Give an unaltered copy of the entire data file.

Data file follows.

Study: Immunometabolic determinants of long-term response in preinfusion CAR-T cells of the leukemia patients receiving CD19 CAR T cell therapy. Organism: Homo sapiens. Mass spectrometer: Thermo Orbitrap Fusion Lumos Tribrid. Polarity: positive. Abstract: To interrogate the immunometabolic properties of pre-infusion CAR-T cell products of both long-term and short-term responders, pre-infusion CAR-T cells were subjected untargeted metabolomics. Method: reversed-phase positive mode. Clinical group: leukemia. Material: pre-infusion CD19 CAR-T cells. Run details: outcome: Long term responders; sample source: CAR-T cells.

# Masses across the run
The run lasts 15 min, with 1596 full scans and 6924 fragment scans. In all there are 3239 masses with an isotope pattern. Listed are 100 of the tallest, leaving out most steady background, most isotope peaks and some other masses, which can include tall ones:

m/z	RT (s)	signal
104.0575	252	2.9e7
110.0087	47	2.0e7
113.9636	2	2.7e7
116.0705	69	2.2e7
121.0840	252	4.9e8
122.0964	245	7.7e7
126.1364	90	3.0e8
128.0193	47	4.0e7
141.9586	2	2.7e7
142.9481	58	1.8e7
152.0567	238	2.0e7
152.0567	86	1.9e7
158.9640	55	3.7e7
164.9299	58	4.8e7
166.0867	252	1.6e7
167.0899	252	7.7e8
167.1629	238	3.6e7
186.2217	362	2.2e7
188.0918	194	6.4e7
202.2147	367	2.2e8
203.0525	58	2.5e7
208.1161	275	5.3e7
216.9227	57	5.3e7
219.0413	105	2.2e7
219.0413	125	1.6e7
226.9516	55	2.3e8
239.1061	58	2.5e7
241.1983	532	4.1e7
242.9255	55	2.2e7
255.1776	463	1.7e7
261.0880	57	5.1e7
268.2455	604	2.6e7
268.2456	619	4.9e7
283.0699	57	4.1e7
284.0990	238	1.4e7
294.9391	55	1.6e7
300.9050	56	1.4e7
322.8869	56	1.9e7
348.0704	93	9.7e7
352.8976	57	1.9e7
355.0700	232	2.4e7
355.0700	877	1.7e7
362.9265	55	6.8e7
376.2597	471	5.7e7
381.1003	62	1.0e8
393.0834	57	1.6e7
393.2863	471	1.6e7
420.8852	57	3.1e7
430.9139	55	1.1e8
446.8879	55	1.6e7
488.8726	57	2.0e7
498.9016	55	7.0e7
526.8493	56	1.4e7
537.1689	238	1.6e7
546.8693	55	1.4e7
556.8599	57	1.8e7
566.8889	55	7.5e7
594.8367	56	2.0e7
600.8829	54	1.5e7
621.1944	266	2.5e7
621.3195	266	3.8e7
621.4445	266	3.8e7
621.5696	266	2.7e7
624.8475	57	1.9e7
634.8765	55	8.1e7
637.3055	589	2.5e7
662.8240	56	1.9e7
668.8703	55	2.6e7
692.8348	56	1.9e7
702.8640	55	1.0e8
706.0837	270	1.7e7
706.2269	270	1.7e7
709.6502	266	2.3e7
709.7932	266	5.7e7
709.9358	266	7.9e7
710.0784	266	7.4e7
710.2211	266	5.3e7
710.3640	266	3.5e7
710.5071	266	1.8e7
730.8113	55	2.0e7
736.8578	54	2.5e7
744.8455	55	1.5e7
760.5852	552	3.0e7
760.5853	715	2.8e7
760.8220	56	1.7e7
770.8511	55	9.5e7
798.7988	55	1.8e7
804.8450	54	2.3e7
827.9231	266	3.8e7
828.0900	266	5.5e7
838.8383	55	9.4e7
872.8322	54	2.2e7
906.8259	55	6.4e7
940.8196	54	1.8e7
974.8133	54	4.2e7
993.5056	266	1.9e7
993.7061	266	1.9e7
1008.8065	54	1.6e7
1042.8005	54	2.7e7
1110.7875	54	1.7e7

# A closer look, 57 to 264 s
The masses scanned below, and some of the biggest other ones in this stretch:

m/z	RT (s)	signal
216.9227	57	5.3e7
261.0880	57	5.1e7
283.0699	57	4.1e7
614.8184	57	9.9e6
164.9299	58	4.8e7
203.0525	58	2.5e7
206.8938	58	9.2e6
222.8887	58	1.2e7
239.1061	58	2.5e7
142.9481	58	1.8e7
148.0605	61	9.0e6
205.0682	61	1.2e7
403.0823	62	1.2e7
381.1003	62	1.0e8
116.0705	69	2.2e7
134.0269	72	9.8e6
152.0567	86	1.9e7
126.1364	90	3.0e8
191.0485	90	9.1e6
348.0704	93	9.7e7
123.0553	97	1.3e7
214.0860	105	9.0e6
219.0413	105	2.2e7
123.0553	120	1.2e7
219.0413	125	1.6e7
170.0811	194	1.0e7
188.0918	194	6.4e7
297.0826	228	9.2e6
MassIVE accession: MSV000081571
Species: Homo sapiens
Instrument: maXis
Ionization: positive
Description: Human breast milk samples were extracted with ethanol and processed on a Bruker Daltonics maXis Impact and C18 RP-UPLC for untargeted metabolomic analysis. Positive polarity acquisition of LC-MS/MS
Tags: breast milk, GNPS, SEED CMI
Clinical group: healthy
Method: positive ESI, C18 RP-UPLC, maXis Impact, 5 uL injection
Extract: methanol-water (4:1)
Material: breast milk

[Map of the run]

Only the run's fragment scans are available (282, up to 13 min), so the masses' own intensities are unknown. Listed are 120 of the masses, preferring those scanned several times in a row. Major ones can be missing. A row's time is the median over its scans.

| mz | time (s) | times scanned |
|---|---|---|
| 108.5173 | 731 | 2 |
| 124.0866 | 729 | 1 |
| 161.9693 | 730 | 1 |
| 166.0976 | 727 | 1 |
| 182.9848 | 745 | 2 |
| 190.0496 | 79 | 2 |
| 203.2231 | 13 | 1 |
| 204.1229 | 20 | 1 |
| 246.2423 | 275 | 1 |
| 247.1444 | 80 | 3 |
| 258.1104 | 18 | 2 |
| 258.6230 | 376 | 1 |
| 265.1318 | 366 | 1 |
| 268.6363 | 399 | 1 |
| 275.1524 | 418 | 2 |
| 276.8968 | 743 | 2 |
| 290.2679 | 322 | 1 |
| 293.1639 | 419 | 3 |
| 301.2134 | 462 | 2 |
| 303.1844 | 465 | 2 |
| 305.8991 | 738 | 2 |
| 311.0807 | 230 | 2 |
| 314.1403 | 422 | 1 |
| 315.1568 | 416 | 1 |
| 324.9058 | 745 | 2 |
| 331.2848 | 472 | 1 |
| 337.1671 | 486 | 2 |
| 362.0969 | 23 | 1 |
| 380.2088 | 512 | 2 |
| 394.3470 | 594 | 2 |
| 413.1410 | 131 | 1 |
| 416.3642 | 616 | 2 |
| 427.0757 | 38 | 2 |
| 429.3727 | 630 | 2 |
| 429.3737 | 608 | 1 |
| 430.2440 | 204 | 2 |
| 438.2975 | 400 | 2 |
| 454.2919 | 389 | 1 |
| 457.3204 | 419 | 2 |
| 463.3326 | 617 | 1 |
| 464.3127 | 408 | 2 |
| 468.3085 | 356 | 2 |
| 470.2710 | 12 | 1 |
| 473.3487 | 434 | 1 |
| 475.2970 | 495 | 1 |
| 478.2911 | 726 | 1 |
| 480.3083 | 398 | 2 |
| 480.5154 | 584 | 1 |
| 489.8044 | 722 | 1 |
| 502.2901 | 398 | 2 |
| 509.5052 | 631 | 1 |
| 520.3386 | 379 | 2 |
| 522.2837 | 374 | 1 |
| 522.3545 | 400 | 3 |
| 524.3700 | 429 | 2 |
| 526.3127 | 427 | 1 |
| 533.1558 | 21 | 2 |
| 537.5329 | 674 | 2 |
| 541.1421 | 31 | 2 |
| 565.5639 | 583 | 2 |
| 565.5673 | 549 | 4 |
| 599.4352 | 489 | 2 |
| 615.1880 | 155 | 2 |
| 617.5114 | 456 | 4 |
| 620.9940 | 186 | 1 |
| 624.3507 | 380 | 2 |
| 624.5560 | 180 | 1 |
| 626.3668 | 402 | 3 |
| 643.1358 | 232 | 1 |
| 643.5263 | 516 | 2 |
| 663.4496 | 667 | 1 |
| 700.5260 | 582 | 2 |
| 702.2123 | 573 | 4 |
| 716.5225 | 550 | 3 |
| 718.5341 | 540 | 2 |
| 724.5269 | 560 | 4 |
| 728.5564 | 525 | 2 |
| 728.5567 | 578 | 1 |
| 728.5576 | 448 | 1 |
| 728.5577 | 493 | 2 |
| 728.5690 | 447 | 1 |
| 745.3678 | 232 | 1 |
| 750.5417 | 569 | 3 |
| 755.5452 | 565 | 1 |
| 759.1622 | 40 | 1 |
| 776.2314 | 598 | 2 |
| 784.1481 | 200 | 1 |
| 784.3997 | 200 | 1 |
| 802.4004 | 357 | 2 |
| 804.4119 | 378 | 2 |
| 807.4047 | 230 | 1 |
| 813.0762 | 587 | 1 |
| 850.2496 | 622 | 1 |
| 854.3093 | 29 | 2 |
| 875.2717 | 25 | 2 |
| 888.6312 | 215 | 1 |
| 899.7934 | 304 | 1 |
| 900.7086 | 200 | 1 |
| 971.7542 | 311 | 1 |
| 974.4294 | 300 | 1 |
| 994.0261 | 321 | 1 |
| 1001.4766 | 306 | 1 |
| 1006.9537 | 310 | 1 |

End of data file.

Study: Immunometabolic determinants of long-term response in preinfusion CAR-T cells of the leukemia patients receiving CD19 CAR T cell therapy. Organism: Homo sapiens. Mass spectrometer: Thermo Orbitrap Fusion Lumos Tribrid. Polarity: positive. Abstract: To interrogate the immunometabolic properties of pre-infusion CAR-T cell products of both long-term and short-term responders, pre-infusion CAR-T cells were subjected untargeted metabolomics. Method: reversed-phase positive mode. Clinical group: leukemia. Material: pre-infusion CD19 CAR-T cells. Run details: outcome: Long term responders; sample source: CAR-T cells.

# Masses across the run
The run lasts 15 min, with 1596 full scans and 6924 fragment scans. In all there are 3239 masses with an isotope pattern. Listed are 100 of the tallest, leaving out most steady background, most isotope peaks and some other masses, which can include tall ones:

m/z	RT (s)	signal
104.0575	252	2.9e7
110.0087	47	2.0e7
113.9636	2	2.7e7
116.0705	69	2.2e7
121.0840	252	4.9e8
122.0964	245	7.7e7
126.1364	90	3.0e8
128.0193	47	4.0e7
141.9586	2	2.7e7
142.9481	58	1.8e7
152.0567	238	2.0e7
152.0567	86	1.9e7
158.9640	55	3.7e7
164.9299	58	4.8e7
166.0867	252	1.6e7
167.0899	252	7.7e8
167.1629	238	3.6e7
186.2217	362	2.2e7
188.0918	194	6.4e7
202.2147	367	2.2e8
203.0525	58	2.5e7
208.1161	275	5.3e7
216.9227	57	5.3e7
219.0413	105	2.2e7
219.0413	125	1.6e7
226.9516	55	2.3e8
239.1061	58	2.5e7
241.1983	532	4.1e7
242.9255	55	2.2e7
255.1776	463	1.7e7
261.0880	57	5.1e7
268.2455	604	2.6e7
268.2456	619	4.9e7
283.0699	57	4.1e7
284.0990	238	1.4e7
294.9391	55	1.6e7
300.9050	56	1.4e7
322.8869	56	1.9e7
348.0704	93	9.7e7
352.8976	57	1.9e7
355.0700	232	2.4e7
355.0700	877	1.7e7
362.9265	55	6.8e7
376.2597	471	5.7e7
381.1003	62	1.0e8
393.0834	57	1.6e7
393.2863	471	1.6e7
420.8852	57	3.1e7
430.9139	55	1.1e8
446.8879	55	1.6e7
488.8726	57	2.0e7
498.9016	55	7.0e7
526.8493	56	1.4e7
537.1689	238	1.6e7
546.8693	55	1.4e7
556.8599	57	1.8e7
566.8889	55	7.5e7
594.8367	56	2.0e7
600.8829	54	1.5e7
621.1944	266	2.5e7
621.3195	266	3.8e7
621.4445	266	3.8e7
621.5696	266	2.7e7
624.8475	57	1.9e7
634.8765	55	8.1e7
637.3055	589	2.5e7
662.8240	56	1.9e7
668.8703	55	2.6e7
692.8348	56	1.9e7
702.8640	55	1.0e8
706.0837	270	1.7e7
706.2269	270	1.7e7
709.6502	266	2.3e7
709.7932	266	5.7e7
709.9358	266	7.9e7
710.0784	266	7.4e7
710.2211	266	5.3e7
710.3640	266	3.5e7
710.5071	266	1.8e7
730.8113	55	2.0e7
736.8578	54	2.5e7
744.8455	55	1.5e7
760.5852	552	3.0e7
760.5853	715	2.8e7
760.8220	56	1.7e7
770.8511	55	9.5e7
798.7988	55	1.8e7
804.8450	54	2.3e7
827.9231	266	3.8e7
828.0900	266	5.5e7
838.8383	55	9.4e7
872.8322	54	2.2e7
906.8259	55	6.4e7
940.8196	54	1.8e7
974.8133	54	4.2e7
993.5056	266	1.9e7
993.7061	266	1.9e7
1008.8065	54	1.6e7
1042.8005	54	2.7e7
1110.7875	54	1.7e7

# A closer look, 57 to 264 s
The masses scanned below, and some of the biggest other ones in this stretch:

m/z	RT (s)	signal
216.9227	57	5.3e7
261.0880	57	5.1e7
283.0699	57	4.1e7
614.8184	57	9.9e6
164.9299	58	4.8e7
203.0525	58	2.5e7
206.8938	58	9.2e6
222.8887	58	1.2e7
239.1061	58	2.5e7
142.9481	58	1.8e7
148.0605	61	9.0e6
205.0682	61	1.2e7
403.0823	62	1.2e7
381.1003	62	1.0e8
116.0705	69	2.2e7
134.0269	72	9.8e6
152.0567	86	1.9e7
126.1364	90	3.0e8
191.0485	90	9.1e6
348.0704	93	9.7e7
123.0553	97	1.3e7
214.0860	105	9.0e6
219.0413	105	2.2e7
123.0553	120	1.2e7
219.0413	125	1.6e7
170.0811	194	1.0e7
188.0918	194	6.4e7
297.0826	228	9.2e6
MassIVE accession: MSV000081571
Species: Homo sapiens
Instrument: maXis
Ionization: positive
Description: Human breast milk samples were extracted with ethanol and processed on a Bruker Daltonics maXis Impact and C18 RP-UPLC for untargeted metabolomic analysis. Positive polarity acquisition of LC-MS/MS
Tags: breast milk, GNPS, SEED CMI
Clinical group: healthy
Method: positive ESI, C18 RP-UPLC, maXis Impact, 5 uL injection
Extract: methanol-water (4:1)
Material: breast milk

[Map of the run]

Only the run's fragment scans are available (282, up to 13 min), so the masses' own intensities are unknown. Listed are 120 of the masses, preferring those scanned several times in a row. Major ones can be missing. A row's time is the median over its scans.

| mz | time (s) | times scanned |
|---|---|---|
| 108.5173 | 731 | 2 |
| 124.0866 | 729 | 1 |
| 161.9693 | 730 | 1 |
| 166.0976 | 727 | 1 |
| 182.9848 | 745 | 2 |
| 190.0496 | 79 | 2 |
| 203.2231 | 13 | 1 |
| 204.1229 | 20 | 1 |
| 246.2423 | 275 | 1 |
| 247.1444 | 80 | 3 |
| 258.1104 | 18 | 2 |
| 258.6230 | 376 | 1 |
| 265.1318 | 366 | 1 |
| 268.6363 | 399 | 1 |
| 275.1524 | 418 | 2 |
| 276.8968 | 743 | 2 |
| 290.2679 | 322 | 1 |
| 293.1639 | 419 | 3 |
| 301.2134 | 462 | 2 |
| 303.1844 | 465 | 2 |
| 305.8991 | 738 | 2 |
| 311.0807 | 230 | 2 |
| 314.1403 | 422 | 1 |
| 315.1568 | 416 | 1 |
| 324.9058 | 745 | 2 |
| 331.2848 | 472 | 1 |
| 337.1671 | 486 | 2 |
| 362.0969 | 23 | 1 |
| 380.2088 | 512 | 2 |
| 394.3470 | 594 | 2 |
| 413.1410 | 131 | 1 |
| 416.3642 | 616 | 2 |
| 427.0757 | 38 | 2 |
| 429.3727 | 630 | 2 |
| 429.3737 | 608 | 1 |
| 430.2440 | 204 | 2 |
| 438.2975 | 400 | 2 |
| 454.2919 | 389 | 1 |
| 457.3204 | 419 | 2 |
| 463.3326 | 617 | 1 |
| 464.3127 | 408 | 2 |
| 468.3085 | 356 | 2 |
| 470.2710 | 12 | 1 |
| 473.3487 | 434 | 1 |
| 475.2970 | 495 | 1 |
| 478.2911 | 726 | 1 |
| 480.3083 | 398 | 2 |
| 480.5154 | 584 | 1 |
| 489.8044 | 722 | 1 |
| 502.2901 | 398 | 2 |
| 509.5052 | 631 | 1 |
| 520.3386 | 379 | 2 |
| 522.2837 | 374 | 1 |
| 522.3545 | 400 | 3 |
| 524.3700 | 429 | 2 |
| 526.3127 | 427 | 1 |
| 533.1558 | 21 | 2 |
| 537.5329 | 674 | 2 |
| 541.1421 | 31 | 2 |
| 565.5639 | 583 | 2 |
| 565.5673 | 549 | 4 |
| 599.4352 | 489 | 2 |
| 615.1880 | 155 | 2 |
| 617.5114 | 456 | 4 |
| 620.9940 | 186 | 1 |
| 624.3507 | 380 | 2 |
| 624.5560 | 180 | 1 |
| 626.3668 | 402 | 3 |
| 643.1358 | 232 | 1 |
| 643.5263 | 516 | 2 |
| 663.4496 | 667 | 1 |
| 700.5260 | 582 | 2 |
| 702.2123 | 573 | 4 |
| 716.5225 | 550 | 3 |
| 718.5341 | 540 | 2 |
| 724.5269 | 560 | 4 |
| 728.5564 | 525 | 2 |
| 728.5567 | 578 | 1 |
| 728.5576 | 448 | 1 |
| 728.5577 | 493 | 2 |
| 728.5690 | 447 | 1 |
| 745.3678 | 232 | 1 |
| 750.5417 | 569 | 3 |
| 755.5452 | 565 | 1 |
| 759.1622 | 40 | 1 |
| 776.2314 | 598 | 2 |
| 784.1481 | 200 | 1 |
| 784.3997 | 200 | 1 |
| 802.4004 | 357 | 2 |
| 804.4119 | 378 | 2 |
| 807.4047 | 230 | 1 |
| 813.0762 | 587 | 1 |
| 850.2496 | 622 | 1 |
| 854.3093 | 29 | 2 |
| 875.2717 | 25 | 2 |
| 888.6312 | 215 | 1 |
| 899.7934 | 304 | 1 |
| 900.7086 | 200 | 1 |
| 971.7542 | 311 | 1 |
| 974.4294 | 300 | 1 |
| 994.0261 | 321 | 1 |
| 1001.4766 | 306 | 1 |
| 1006.9537 | 310 | 1 |